Output growth slows down

ECONOMICS: Diane Coyle reports on the latest developments on both sides of the Atlantic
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The Independent Online
Industrial production jumped in March, thanks to big increases in energy output and oil extraction. But official figures published yesterday showed output growth was slowing as the Chancellor argued in defence of his surprise decision not to raise base rates last week.

The pound brought him more relief, climbing more than 3 pfennigs to nearly DM2.27, its highest in two months.

Analysts said sterling's move and the production figures were not enough to vindicate Mr Clarke, however.

Total industrial output leapt 0.9 per cent in March, taking it 5 per cent higher than a year earlier. In the first three months of the year, it rose by a mere 0.1 per cent.

Electricity, gas and water output rose 5.4 per cent in the month. This unusual jump was a bounce back from a depressed February, which was as grey as ever but unseasonably warm this year. In addition, oil and gas extraction reached another new record, continuing strong growth.

Manufacturing output rose 0.3 per cent in March to a level 3.8 per cent higher than a year earlier. It fell 0.1 per cent in the first quarter. Production was either flat or down in all except two sectors.

In coke, refining, petrol and nuclear fuels, it was up 10.2 per cent, accounting for most of the month's increase in the manufacturing total. Chemicals output was up 0.2 per cent.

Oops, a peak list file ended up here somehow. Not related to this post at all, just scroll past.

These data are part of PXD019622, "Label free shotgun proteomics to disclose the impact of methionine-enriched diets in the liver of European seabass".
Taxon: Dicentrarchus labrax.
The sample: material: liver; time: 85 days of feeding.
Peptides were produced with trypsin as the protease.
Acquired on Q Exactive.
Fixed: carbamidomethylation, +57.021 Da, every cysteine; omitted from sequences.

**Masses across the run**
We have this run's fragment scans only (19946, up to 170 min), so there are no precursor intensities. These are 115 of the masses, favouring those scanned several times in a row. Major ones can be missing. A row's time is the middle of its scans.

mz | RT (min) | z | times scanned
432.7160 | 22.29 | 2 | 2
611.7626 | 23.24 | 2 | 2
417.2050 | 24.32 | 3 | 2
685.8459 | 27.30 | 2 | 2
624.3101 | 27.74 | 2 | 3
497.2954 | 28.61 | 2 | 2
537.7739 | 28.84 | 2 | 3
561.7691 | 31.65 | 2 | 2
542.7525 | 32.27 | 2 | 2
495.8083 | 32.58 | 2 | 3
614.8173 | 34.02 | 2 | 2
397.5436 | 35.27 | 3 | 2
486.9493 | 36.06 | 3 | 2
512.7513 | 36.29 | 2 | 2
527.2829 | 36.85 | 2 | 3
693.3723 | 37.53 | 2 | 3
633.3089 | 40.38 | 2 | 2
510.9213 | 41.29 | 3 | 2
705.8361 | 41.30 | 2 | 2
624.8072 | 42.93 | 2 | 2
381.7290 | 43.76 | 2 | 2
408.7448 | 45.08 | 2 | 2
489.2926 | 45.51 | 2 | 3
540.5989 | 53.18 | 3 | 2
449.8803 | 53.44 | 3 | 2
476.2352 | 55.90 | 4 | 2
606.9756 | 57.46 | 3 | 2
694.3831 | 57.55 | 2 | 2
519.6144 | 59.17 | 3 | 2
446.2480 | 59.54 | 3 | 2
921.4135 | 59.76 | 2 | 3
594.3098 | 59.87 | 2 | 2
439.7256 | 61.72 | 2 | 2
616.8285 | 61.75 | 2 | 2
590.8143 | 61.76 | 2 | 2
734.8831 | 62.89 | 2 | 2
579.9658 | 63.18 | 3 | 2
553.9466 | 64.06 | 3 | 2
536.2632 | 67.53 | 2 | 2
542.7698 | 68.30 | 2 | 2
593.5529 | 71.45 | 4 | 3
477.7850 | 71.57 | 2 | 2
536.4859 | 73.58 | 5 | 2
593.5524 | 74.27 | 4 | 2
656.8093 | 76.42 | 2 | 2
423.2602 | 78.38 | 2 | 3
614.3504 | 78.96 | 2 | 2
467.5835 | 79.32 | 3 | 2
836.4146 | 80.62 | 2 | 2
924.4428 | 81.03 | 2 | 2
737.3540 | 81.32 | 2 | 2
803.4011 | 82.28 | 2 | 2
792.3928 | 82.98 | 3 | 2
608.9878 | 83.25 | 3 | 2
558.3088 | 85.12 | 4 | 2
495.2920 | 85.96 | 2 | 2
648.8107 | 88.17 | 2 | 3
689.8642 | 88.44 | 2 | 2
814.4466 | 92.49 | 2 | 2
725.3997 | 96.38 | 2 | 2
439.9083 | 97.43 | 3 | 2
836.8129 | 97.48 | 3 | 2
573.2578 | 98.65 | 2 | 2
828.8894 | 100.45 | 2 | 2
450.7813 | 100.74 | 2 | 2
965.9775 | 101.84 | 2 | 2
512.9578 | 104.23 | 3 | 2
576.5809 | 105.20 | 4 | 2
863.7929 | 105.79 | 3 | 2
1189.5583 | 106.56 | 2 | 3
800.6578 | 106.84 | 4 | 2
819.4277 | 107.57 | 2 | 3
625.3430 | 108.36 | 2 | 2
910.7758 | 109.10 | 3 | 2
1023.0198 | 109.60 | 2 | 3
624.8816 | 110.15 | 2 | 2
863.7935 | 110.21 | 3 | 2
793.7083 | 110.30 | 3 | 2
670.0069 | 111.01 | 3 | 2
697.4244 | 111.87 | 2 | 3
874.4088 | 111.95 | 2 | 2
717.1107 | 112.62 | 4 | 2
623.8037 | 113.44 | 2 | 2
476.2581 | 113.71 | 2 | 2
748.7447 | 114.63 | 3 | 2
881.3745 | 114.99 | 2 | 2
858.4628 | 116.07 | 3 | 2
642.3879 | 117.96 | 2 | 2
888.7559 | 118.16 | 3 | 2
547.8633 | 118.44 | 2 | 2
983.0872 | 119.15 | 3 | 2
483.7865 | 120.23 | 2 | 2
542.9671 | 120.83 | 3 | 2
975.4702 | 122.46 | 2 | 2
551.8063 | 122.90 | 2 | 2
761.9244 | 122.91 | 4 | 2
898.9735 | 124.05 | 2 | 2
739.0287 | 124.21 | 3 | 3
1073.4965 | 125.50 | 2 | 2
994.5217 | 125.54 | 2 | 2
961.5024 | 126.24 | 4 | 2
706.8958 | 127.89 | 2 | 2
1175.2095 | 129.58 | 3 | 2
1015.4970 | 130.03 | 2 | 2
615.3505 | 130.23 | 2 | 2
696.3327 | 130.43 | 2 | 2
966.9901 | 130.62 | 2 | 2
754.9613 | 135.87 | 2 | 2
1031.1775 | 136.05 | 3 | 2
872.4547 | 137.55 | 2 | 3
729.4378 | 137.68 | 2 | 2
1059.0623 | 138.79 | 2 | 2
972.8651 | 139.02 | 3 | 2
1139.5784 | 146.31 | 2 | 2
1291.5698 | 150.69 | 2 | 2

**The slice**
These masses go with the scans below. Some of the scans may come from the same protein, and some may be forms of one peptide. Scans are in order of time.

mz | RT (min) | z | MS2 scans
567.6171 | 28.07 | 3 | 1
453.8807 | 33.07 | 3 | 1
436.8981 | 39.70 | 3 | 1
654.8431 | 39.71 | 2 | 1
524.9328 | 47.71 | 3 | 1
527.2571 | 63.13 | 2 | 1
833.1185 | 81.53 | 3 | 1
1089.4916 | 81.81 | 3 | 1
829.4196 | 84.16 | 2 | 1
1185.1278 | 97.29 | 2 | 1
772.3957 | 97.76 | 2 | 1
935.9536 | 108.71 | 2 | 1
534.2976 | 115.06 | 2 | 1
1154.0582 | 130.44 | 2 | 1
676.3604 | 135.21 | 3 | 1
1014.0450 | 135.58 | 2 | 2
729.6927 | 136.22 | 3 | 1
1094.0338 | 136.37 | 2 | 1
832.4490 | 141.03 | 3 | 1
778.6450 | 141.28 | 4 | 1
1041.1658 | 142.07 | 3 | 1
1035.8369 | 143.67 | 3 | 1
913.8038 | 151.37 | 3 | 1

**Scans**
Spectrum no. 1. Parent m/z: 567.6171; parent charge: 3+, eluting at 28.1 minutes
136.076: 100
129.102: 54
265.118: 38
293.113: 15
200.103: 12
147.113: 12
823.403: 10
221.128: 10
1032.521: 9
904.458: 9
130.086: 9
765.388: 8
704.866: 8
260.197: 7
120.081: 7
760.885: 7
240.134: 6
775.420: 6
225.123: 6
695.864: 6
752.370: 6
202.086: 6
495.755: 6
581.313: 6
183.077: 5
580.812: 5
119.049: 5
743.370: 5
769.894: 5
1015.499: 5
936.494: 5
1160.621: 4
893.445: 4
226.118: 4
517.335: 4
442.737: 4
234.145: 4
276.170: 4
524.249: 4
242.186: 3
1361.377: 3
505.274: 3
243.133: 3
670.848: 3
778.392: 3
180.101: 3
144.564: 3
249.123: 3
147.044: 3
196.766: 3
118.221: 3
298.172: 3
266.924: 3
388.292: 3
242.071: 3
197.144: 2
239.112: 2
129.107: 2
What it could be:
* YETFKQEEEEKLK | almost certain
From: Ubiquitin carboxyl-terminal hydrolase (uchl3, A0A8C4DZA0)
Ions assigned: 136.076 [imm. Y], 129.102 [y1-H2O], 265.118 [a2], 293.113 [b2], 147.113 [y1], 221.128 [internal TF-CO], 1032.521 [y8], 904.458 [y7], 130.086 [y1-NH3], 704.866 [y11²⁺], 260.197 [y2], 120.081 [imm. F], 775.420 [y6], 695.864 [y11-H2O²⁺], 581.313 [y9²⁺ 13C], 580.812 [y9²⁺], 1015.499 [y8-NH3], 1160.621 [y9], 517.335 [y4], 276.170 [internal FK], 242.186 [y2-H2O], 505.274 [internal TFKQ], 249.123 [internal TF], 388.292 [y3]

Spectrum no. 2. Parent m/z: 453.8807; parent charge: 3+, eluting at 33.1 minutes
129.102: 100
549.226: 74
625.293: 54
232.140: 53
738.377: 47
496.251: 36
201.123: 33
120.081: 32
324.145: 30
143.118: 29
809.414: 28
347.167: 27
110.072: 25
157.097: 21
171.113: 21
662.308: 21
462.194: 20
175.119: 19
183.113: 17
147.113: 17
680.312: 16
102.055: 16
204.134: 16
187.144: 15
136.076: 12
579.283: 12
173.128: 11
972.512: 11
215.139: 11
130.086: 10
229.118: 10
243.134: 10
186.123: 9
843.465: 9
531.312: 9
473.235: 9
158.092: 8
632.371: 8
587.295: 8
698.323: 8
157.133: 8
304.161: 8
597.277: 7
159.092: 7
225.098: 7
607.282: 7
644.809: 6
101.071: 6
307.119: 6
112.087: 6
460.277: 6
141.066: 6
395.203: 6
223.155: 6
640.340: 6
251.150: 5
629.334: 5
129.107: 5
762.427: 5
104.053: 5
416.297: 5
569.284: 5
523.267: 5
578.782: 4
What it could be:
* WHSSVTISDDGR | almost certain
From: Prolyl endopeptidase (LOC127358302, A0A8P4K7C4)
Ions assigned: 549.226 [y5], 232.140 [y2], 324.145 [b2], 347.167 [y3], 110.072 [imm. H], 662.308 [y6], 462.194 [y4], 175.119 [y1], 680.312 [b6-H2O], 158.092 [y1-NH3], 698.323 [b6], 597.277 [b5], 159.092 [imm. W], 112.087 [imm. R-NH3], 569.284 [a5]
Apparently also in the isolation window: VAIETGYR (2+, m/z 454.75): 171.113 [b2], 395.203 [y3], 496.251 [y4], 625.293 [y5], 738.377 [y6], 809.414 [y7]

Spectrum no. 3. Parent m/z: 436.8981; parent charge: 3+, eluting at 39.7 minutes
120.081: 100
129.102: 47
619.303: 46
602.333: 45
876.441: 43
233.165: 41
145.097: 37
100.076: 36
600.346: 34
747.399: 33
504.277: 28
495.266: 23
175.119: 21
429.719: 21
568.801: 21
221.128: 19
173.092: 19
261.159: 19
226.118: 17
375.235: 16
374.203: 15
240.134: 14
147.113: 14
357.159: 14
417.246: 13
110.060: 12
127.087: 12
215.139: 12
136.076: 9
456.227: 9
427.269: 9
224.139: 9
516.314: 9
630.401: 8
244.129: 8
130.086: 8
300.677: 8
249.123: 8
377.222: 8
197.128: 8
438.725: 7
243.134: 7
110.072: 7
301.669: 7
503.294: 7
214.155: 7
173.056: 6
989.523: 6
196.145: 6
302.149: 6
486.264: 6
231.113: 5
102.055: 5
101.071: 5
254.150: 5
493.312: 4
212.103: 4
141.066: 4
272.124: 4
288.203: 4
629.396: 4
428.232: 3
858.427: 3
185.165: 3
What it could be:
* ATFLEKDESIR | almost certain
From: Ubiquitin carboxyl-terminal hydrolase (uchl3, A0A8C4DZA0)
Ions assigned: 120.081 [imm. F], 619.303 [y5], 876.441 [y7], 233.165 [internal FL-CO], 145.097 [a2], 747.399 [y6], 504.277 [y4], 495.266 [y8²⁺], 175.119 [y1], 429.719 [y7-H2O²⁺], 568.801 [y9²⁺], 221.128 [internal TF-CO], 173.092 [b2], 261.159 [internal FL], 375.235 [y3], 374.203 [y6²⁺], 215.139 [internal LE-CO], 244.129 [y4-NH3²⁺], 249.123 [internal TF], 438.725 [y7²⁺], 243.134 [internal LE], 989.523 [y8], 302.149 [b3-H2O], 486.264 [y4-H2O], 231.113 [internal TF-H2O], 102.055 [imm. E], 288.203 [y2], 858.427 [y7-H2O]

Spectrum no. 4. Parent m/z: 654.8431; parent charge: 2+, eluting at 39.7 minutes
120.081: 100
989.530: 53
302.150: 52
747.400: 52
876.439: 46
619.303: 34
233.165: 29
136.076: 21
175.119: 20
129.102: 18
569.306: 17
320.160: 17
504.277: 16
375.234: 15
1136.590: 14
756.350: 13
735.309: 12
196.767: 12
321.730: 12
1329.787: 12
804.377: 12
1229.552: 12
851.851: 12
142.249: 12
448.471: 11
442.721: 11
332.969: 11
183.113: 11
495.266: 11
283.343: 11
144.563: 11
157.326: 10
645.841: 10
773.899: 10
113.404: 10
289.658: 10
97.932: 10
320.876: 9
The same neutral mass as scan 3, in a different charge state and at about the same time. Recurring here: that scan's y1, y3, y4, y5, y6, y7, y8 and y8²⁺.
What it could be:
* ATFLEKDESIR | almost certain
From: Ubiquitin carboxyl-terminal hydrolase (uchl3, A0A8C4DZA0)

The Treasury said the figures were consistent with growth in the economy slowing to a more sustainable rate. For some City analysts, on the other hand, this was too strong a conclusion due to a puzzle in the economic data.

The official figures for manufacturing output are far weaker than both recent business surveys and the statistics showing big gains in manufacturing employment would suggest.

In its recent quarterly Inflation Report, the Bank of England said its own regional agents had observed rises in manufacturing output in the first quarter.

''We can't really conclude that the economy is slowing enough,'' said Marian Bell, an economist at the Royal Bank of Scotland. She suggested output growth could be slowing simply because companies were operating near full capacity, which would become very ominous news for inflation.

Michael Saunders at investment bank Salomon Brothers said: ''All the other figures we have seen are certainly more buoyant than these. They aren't enough to get the Chancellor off the hook.''

Attention will focus next on a stream of economic statistics out next week - factory gate prices on Monday, unemployment and average earnings on Wednesday and retail sales on Thursday.

Ciarn Barr, UK economist at Morgan Grenfell, said: ''Next week could be decisive for whether we get a base rate rise in June.''